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Florida Field Naturalist 39(1):21-23, 2011

A RECENT WINTER RECORD OF SWAINSONS THRUSH


(Catharus ustulatus) IN FLORIDA

BILL PRANTY1 AND CARLOS SANCHEZ2


8515 Village Mill Row, Bayonet Point, Florida 34667-2662
E-mail: billpranty@hotmail.com

8305 SW 152nd Avenue, Apartment 312, Miami, Florida 33193

Publications in this journal have documented first winter records in Florida of seven
species of Neotropical birds that breed in or migrate through the state (e.g., Bowman et
al. 1995; Doyle 2002; Pranty et al. 2005, 2008 and references therein). In this note we
document a winter occurrence of Swainsons Thrush (Catharus ustulatus) that seems to
represent the second winter record in Florida.
Discovery and description.On 14 January 2010, Larry Manfredi (in litt.) discovered
a Swainsons Thrush along Gumbo Limbo Trail in Everglades National Park, MiamiDade County, Florida. He showed the bird to others but could not obtain photographic
evidence to document the occurrence. One month later, on 15 February 2010, Sanchez
refound the Swainsons Thrush and obtained one photograph (Fig. 1). Except for pale
rusty wing panels, the bird was uniformly olive above, with no contrast between the
back, rump, and uppertail. The head was olive with a pale buffy face, lores, chin, and
throat; whitish eyering; and dark malar stripe. The irides were black. The upper mandible appeared entirely dark, while the lower mandible was pale orange basally and dark
distally. The underparts were photographed in profile, but the whitish breast and gray
belly, both with dark mottling, are visible. The legs and feet were pale pink. Many paletipped juvenal feathers were retained on the scapulars; otherwise, the plumage appeared fresh with no wear. No vocalizations were heard.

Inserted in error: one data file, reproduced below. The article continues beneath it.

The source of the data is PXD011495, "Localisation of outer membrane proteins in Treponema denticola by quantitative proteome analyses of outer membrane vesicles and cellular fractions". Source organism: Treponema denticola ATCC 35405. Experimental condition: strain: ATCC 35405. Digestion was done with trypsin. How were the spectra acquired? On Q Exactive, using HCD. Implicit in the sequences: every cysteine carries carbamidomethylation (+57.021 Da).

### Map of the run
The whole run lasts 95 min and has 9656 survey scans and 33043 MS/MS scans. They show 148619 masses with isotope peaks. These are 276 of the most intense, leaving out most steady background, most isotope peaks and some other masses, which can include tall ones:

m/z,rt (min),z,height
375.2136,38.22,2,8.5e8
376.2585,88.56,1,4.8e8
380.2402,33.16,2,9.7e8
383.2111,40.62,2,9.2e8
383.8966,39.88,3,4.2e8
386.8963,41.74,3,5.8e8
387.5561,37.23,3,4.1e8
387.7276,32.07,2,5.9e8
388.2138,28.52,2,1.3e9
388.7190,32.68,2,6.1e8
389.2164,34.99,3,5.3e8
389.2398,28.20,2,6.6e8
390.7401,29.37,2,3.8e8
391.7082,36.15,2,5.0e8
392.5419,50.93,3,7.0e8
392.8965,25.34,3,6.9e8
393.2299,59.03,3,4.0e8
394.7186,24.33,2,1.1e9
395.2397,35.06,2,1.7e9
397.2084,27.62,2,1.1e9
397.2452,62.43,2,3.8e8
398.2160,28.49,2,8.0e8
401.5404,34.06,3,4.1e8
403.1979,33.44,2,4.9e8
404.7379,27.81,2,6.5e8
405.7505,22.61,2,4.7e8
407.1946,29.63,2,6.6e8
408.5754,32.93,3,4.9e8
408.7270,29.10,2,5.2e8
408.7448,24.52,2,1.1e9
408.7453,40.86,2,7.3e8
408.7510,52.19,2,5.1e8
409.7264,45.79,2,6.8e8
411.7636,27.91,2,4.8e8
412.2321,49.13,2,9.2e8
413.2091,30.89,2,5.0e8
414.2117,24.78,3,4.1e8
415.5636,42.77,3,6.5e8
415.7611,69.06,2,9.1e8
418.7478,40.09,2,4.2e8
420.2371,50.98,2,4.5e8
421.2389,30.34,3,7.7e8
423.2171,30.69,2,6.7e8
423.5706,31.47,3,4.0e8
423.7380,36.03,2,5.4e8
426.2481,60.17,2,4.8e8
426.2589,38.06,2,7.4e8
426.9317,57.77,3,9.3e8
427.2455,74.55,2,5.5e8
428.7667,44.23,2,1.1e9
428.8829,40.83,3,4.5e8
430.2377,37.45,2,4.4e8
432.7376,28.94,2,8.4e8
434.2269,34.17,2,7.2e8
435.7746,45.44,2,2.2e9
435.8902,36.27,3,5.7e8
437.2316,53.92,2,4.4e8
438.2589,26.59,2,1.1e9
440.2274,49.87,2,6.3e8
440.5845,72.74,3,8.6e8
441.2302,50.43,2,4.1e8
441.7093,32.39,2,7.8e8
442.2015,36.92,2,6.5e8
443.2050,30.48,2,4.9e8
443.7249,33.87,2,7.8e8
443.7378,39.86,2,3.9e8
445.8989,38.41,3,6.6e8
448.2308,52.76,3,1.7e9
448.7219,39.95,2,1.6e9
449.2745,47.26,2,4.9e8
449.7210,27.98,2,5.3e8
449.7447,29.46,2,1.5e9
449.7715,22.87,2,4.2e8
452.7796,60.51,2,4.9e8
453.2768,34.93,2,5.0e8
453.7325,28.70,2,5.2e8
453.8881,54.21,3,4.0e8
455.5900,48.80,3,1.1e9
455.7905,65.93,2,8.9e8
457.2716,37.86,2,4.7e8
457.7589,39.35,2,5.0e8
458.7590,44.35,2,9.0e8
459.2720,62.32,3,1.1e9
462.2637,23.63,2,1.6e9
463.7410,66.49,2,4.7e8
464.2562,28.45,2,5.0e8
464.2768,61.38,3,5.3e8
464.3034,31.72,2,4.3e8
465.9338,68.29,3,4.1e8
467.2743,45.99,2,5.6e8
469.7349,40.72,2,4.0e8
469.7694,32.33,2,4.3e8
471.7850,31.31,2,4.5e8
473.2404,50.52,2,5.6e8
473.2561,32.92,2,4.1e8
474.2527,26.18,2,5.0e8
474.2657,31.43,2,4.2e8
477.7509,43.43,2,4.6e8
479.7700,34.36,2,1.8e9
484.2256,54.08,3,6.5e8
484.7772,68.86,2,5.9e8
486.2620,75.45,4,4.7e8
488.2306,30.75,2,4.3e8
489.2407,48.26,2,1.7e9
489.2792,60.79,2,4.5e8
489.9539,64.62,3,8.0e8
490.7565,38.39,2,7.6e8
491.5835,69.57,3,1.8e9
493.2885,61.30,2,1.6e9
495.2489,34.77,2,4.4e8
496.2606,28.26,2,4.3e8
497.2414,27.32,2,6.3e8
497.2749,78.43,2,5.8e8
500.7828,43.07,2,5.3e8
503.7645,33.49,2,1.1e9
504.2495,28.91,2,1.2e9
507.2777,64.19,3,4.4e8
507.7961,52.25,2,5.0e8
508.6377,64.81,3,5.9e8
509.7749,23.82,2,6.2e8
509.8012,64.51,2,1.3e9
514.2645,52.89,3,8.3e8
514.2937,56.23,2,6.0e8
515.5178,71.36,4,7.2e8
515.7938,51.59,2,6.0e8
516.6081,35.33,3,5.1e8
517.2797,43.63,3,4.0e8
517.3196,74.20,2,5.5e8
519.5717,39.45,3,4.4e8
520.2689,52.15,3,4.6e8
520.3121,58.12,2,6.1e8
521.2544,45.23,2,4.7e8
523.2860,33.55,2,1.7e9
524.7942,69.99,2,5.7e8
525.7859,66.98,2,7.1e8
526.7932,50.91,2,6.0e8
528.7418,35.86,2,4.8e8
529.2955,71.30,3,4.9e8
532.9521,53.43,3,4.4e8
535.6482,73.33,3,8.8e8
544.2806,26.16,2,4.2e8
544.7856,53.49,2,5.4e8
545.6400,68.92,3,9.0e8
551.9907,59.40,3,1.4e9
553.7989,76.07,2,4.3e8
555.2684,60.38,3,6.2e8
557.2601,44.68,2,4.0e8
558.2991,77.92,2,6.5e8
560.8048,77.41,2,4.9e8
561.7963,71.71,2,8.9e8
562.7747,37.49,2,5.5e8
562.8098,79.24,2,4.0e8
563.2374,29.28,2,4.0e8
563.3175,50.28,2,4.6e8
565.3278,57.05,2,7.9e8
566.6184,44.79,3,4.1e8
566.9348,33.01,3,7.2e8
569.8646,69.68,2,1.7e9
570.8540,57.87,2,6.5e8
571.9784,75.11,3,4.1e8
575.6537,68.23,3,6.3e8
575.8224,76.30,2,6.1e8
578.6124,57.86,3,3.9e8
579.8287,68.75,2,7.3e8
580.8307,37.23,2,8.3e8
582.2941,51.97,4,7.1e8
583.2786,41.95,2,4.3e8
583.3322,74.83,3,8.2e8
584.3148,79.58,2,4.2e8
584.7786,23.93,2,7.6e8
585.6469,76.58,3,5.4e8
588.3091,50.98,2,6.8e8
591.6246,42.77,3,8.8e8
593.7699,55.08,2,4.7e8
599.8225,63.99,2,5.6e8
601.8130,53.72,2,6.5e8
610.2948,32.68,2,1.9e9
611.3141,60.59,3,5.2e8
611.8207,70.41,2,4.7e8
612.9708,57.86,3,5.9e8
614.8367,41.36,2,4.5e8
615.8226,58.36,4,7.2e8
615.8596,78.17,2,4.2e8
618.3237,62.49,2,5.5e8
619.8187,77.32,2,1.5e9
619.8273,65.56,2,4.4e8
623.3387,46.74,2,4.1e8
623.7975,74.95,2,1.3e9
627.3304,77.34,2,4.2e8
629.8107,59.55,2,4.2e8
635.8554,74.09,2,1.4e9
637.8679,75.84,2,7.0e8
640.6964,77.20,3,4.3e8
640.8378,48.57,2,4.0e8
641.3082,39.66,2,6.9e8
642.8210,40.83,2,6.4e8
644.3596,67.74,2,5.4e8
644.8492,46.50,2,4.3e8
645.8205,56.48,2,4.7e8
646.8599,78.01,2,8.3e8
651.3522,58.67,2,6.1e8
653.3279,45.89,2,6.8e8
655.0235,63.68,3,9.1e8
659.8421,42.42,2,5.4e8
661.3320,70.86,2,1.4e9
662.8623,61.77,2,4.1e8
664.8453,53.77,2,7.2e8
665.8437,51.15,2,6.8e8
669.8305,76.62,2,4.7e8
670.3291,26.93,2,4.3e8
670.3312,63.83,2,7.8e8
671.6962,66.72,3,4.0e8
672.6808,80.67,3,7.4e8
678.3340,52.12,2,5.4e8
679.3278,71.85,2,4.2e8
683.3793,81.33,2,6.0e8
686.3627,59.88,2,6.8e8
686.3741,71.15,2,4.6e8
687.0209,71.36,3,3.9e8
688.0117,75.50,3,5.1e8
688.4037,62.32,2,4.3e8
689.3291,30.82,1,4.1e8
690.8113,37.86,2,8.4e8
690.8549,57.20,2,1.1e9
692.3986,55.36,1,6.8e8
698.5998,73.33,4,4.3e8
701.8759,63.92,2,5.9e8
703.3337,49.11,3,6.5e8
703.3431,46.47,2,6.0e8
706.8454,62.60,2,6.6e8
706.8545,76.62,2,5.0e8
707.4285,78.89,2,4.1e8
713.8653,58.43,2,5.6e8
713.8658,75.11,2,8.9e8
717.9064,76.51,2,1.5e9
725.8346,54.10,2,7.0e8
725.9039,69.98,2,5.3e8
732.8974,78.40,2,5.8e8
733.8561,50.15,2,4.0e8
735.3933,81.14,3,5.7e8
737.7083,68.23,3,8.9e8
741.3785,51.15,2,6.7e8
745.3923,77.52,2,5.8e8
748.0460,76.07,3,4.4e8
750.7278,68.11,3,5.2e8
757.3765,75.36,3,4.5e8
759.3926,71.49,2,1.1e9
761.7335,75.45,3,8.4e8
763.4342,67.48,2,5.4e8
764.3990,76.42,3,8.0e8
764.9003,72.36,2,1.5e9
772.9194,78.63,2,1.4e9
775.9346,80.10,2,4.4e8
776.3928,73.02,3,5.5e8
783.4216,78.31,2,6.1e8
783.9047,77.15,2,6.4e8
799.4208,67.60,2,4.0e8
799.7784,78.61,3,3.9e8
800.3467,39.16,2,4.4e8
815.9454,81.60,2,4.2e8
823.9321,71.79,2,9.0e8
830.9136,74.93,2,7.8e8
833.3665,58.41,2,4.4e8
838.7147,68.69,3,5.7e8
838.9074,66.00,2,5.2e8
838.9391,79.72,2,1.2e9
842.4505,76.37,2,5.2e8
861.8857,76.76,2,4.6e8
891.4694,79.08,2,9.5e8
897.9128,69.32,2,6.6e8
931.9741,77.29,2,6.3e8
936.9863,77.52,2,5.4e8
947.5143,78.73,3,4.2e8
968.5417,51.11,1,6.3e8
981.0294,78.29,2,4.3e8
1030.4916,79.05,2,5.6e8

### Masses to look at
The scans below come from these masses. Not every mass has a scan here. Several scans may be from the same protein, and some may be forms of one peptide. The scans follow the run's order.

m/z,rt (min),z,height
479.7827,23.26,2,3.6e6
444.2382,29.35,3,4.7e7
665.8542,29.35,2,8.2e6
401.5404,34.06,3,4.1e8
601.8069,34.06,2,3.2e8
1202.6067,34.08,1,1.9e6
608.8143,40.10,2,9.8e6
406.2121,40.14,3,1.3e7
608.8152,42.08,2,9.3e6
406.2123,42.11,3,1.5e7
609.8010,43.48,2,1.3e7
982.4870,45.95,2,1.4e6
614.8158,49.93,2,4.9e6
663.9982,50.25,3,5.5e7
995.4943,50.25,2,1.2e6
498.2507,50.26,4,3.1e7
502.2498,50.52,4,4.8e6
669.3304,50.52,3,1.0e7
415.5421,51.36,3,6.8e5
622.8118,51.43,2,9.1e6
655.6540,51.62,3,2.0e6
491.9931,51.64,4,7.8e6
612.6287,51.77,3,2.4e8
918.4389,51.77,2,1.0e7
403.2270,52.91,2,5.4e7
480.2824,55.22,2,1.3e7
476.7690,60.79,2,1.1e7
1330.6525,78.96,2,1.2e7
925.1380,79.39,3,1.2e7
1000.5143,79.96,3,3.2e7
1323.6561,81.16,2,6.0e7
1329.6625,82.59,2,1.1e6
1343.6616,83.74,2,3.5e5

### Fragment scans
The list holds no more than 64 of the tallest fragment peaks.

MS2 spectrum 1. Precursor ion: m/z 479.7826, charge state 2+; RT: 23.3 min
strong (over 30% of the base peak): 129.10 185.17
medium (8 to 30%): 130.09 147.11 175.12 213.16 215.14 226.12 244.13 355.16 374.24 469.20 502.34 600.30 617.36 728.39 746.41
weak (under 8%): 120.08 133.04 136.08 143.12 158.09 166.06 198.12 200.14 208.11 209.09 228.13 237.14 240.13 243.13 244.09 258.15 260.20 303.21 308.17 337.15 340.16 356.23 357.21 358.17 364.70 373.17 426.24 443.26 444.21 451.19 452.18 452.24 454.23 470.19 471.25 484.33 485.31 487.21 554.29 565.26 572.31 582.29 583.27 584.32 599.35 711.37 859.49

Pranty sent Sanchezs photograph to two ornithologists who authored a series of articles on the identification of Hylocichla and Catharus thrushes (Lane and Jaramillo
2000). A. Jaramillo (in litt.) felt that the bird look[ed] good for a first-basic Swainsons
Thrush. His only concern was the rusty wing panel, which suggested a Hermit Thrush
(C. guttatus), but that species would also display a rusty tail. Furthermore, the warm
wash on the eyering and throat/malar of the bird is 100% Swainsons Thrush rather
than Hermit Thrush (A. Jaramillo in litt.). D. Lane (in litt.) agreed that the bird was indeed a Swainsons Thrush . . . in a most unusual plumage: [with] many retained juvenile
scapulars. Since it didnt molt into full first-basic plumage, it may be defective.
Discussion.The five (Lane and Jaramillo 2000) or six (Mack and Yong 2000) subspecies of Swainsons Thrush are divided into olive-backed and russet-backed groups
that differ in plumage, morphology, breeding and wintering ranges, and vocalizations.
Swainsons Thrushes breed across most of central and southern Alaska and Canada and